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Williams v. State

Court of Appeals of Indiana

March 24, 2015

Kolyann Williams, Appellant-Defendant,
v.
State of Indiana, Appellee-Plaintiff

Appeal from the Howard Superior Court. The Honorable William C. Menges, Jr., Judge. Case No. 34D01-1402-CM-101.

ATTORNEY FOR APPELLANT: Craig A. Dechert, Howard County Deputy Public Defender, Kokomo, Indiana.

ATTORNEYS FOR APPELLEE: Gregory F. Zoeller, Attorney General of Indiana, Larry D. Allen, Deputy Attorney General, Indianapolis, Indiana.

Bradford, Judge. Najam, J., and Mathias, J., concur.

OPINION ON REHEARING

Bradford, Judge.

[¶ 1] On December 9, 2014, in a published opinion, we reversed Appellant-Defendant Kolyann Williams's conviction for Class A misdemeanor marijuana possession. Williams v. State, 22 N.E.3d 730 (Ind.Ct.App. 2014). We reversed Williams's conviction on the basis that the traffic stop that led to the discovery of marijuana in his possession was based on the police officer's mistaken belief that an infraction had occurred. Id. at 735. Appellee-Plaintiff the State of Indiana now petitions for rehearing, arguing that the United States Supreme Court's recent decision in Heien v. N. Carolina, 135 S.Ct. 530, 190 L.Ed.2d 475 (2014), requires a different result. Heien held that reasonable mistakes of law, as well as fact, can give rise to reasonable suspicion under the Fourth Amendment.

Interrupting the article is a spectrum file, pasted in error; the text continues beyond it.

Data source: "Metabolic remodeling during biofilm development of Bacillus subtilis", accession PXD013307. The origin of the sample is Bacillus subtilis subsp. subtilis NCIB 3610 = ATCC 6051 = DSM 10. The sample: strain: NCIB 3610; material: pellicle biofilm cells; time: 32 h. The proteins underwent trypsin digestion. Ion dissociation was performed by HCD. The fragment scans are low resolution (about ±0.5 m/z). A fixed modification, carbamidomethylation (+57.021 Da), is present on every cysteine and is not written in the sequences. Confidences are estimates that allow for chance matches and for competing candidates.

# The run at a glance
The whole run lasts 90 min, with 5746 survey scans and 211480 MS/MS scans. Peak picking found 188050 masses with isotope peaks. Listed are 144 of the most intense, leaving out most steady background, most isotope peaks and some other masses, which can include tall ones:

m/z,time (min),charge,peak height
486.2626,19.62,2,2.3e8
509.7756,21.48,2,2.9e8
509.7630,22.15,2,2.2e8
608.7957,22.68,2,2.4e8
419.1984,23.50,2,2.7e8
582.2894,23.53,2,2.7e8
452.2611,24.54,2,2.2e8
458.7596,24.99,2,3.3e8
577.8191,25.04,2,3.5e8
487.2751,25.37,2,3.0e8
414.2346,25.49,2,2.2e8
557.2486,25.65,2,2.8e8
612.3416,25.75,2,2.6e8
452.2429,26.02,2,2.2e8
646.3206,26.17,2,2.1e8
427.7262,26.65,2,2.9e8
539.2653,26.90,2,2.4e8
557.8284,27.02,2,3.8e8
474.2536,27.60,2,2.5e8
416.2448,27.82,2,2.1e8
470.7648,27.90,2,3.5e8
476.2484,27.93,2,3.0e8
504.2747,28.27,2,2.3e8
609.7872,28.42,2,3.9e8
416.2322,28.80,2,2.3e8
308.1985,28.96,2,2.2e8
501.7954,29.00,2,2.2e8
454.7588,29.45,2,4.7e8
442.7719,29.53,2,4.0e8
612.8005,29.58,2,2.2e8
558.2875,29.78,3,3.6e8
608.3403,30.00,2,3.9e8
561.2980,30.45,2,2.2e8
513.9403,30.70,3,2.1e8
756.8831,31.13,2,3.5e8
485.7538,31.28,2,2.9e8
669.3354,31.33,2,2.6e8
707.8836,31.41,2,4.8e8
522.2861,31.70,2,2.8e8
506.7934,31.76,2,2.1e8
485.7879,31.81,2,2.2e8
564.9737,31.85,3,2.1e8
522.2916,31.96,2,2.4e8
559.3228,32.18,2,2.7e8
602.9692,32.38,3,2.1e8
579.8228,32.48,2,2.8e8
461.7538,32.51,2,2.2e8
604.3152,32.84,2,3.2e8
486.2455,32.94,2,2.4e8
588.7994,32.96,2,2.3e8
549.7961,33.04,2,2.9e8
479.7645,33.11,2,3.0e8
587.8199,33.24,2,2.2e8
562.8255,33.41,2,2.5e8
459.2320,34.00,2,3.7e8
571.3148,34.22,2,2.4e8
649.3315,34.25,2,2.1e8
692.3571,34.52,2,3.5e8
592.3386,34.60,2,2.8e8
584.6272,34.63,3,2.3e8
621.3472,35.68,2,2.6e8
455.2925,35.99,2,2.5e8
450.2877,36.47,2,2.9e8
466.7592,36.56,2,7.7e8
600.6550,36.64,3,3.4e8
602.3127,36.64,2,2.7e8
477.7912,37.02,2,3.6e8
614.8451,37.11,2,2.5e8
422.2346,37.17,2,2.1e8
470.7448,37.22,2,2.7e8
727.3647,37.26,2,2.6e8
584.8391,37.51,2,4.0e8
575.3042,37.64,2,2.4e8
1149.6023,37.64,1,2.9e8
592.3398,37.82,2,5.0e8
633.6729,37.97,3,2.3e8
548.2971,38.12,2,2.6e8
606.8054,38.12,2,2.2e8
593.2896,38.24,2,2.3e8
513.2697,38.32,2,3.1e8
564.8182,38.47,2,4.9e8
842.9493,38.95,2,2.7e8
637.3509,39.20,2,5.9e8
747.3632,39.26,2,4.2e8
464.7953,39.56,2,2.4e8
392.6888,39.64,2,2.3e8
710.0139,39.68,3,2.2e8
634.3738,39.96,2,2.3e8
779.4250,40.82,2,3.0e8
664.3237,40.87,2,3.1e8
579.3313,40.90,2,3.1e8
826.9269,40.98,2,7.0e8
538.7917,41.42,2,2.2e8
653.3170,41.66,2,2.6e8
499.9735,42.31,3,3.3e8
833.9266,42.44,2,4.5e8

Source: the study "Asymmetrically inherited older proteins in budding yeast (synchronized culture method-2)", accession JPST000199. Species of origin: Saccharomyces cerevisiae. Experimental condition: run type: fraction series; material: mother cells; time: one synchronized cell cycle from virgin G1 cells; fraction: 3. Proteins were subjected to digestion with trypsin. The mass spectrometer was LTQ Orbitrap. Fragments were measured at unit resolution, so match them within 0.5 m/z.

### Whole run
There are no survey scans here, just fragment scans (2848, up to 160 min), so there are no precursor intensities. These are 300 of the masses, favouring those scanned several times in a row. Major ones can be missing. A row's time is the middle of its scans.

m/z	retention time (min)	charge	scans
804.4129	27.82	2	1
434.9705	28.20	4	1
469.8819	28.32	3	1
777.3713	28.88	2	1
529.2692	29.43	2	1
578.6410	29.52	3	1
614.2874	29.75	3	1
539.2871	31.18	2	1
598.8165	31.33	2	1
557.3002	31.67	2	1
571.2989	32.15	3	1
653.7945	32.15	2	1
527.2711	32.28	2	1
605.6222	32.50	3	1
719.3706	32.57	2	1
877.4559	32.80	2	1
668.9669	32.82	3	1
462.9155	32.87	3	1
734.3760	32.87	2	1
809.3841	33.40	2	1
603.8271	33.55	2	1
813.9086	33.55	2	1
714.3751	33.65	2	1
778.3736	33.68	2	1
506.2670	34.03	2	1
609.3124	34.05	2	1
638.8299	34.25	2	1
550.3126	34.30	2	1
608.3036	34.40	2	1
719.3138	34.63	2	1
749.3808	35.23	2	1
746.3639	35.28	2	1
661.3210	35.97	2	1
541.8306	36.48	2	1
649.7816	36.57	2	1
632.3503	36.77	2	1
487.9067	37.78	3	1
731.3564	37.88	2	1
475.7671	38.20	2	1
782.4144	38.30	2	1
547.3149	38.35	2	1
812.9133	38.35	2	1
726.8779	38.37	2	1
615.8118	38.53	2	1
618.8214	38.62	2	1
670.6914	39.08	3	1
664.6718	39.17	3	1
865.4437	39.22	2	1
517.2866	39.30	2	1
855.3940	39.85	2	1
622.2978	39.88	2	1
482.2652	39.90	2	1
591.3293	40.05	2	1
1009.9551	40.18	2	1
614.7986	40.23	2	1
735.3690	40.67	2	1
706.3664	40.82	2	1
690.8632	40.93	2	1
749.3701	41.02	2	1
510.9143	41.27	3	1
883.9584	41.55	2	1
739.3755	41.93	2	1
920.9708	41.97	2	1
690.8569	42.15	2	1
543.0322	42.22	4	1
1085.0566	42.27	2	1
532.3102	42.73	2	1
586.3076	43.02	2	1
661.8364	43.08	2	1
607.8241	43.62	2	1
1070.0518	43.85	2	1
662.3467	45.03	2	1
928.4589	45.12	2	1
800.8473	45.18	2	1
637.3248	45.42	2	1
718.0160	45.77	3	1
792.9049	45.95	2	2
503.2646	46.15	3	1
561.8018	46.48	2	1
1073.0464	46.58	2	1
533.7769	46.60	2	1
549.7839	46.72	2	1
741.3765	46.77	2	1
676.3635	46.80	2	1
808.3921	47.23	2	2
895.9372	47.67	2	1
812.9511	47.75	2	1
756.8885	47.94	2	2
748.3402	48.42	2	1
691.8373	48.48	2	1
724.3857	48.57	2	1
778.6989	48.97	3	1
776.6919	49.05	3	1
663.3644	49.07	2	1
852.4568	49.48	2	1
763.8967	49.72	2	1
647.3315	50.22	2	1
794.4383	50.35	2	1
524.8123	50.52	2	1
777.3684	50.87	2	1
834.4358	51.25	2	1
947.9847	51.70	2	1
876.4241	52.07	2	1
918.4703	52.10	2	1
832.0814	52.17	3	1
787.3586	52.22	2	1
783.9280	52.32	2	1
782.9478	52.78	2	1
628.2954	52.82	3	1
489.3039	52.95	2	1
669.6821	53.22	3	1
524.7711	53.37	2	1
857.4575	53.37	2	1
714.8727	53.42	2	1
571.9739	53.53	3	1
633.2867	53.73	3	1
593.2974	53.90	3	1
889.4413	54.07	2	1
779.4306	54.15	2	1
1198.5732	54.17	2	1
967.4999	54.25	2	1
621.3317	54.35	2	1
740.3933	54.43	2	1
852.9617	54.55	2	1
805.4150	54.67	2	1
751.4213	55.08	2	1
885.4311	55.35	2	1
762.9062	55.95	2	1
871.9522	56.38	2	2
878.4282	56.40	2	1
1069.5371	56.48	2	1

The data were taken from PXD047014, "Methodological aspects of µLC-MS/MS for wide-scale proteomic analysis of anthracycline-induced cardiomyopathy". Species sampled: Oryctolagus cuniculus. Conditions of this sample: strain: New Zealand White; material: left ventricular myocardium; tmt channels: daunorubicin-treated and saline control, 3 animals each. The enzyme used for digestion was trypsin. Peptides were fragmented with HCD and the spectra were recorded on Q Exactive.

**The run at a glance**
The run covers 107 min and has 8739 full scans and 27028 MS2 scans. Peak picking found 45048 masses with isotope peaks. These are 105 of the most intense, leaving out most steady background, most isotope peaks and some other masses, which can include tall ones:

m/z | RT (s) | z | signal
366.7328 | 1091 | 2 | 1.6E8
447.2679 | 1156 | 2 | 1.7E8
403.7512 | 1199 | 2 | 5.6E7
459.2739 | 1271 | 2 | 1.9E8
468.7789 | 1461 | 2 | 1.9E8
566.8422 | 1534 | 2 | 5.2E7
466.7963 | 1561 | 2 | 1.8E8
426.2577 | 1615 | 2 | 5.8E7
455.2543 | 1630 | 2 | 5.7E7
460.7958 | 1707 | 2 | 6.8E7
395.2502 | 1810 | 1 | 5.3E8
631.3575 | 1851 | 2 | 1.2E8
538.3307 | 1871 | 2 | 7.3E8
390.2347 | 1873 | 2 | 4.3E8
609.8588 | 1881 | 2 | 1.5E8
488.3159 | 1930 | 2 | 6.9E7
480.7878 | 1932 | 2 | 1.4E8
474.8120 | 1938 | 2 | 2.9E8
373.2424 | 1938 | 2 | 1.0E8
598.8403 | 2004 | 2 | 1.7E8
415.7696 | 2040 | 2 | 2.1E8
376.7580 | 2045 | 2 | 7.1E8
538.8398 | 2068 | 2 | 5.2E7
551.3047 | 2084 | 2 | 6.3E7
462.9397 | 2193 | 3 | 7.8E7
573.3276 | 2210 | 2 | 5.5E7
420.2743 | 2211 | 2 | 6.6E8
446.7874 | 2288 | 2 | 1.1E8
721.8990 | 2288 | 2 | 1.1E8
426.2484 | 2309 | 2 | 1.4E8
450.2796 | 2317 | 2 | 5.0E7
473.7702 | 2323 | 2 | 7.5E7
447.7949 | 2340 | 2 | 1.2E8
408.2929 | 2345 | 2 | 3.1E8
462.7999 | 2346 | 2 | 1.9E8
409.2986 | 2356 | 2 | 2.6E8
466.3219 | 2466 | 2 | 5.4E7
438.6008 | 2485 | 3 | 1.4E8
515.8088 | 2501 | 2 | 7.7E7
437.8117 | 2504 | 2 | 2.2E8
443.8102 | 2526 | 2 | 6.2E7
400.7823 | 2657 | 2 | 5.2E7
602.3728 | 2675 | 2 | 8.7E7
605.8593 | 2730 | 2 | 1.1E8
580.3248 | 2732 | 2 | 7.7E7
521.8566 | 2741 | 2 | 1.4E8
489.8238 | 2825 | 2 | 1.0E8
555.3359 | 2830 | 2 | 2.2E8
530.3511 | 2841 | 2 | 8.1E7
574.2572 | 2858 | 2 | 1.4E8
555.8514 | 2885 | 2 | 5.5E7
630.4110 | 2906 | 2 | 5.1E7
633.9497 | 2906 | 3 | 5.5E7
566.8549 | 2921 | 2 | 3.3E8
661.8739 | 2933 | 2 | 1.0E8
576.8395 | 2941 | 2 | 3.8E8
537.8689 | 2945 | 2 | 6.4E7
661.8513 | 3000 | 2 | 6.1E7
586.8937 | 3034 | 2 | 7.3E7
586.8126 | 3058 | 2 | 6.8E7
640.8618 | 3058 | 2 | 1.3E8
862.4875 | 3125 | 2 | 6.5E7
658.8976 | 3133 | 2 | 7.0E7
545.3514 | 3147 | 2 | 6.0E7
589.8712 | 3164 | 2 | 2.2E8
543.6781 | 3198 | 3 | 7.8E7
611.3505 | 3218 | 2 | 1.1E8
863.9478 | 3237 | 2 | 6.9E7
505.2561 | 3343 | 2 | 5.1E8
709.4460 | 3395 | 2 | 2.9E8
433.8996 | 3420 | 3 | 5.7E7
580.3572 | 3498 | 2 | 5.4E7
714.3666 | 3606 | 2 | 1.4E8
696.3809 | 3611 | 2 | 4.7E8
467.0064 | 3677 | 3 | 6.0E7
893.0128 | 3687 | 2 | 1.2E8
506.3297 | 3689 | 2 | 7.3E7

Page 294

Id. at 536. Because we agree with the State, we grant its petition for rehearing and affirm the judgment of the trial court.

[¶ 2] In Heien, a case similar to this one, the defendant was a passenger in a car that was pulled over for having only one properly functioning brake light. Id. at 535. After being convicted of trafficking in cocaine, Heien appealed, and the North Carolina Court of Appeals reversed on the basis that driving with only one working brake light was not actually a violation of North Carolina law, which provided that a car must be

equipped with a stop lamp on the rear of the vehicle. The stop lamp shall display a red or amber light visible from a distance of not less than 100 feet to the rear in normal sunlight, and shall be actuated upon application of the service (foot) brake. The stop lamp may be incorporated into a unit with one or more other rear lamps.

Id. (citations omitted).

[¶ 3] Ultimately, the United States Supreme Court took the case, and held as follows: " The question here is whether reasonable suspicion can rest on a mistaken understanding of the scope of a legal prohibition. We hold that it can." Id. at 536. The Court qualified this, requiring that the error of law be objectively reasonable. Id. at 540.

[¶ 4] The Heien Court had

little difficulty concluding that the officer's error of law was reasonable. Although the North Carolina statute at issue refers to " a stop lamp," suggesting the need for only a single working brake light, it also provides that " [t]he stop lamp may be incorporated into a unit with one or more other rear lamps." N.C. Gen. Stat. Ann. § 20-129(g) (emphasis added). The use of " other" suggests to the everyday reader of English that a " stop lamp" is a type of " rear lamp." And another subsection of the same provision requires that vehicles " have all originally equipped rear lamps or the equivalent in good working order," § ...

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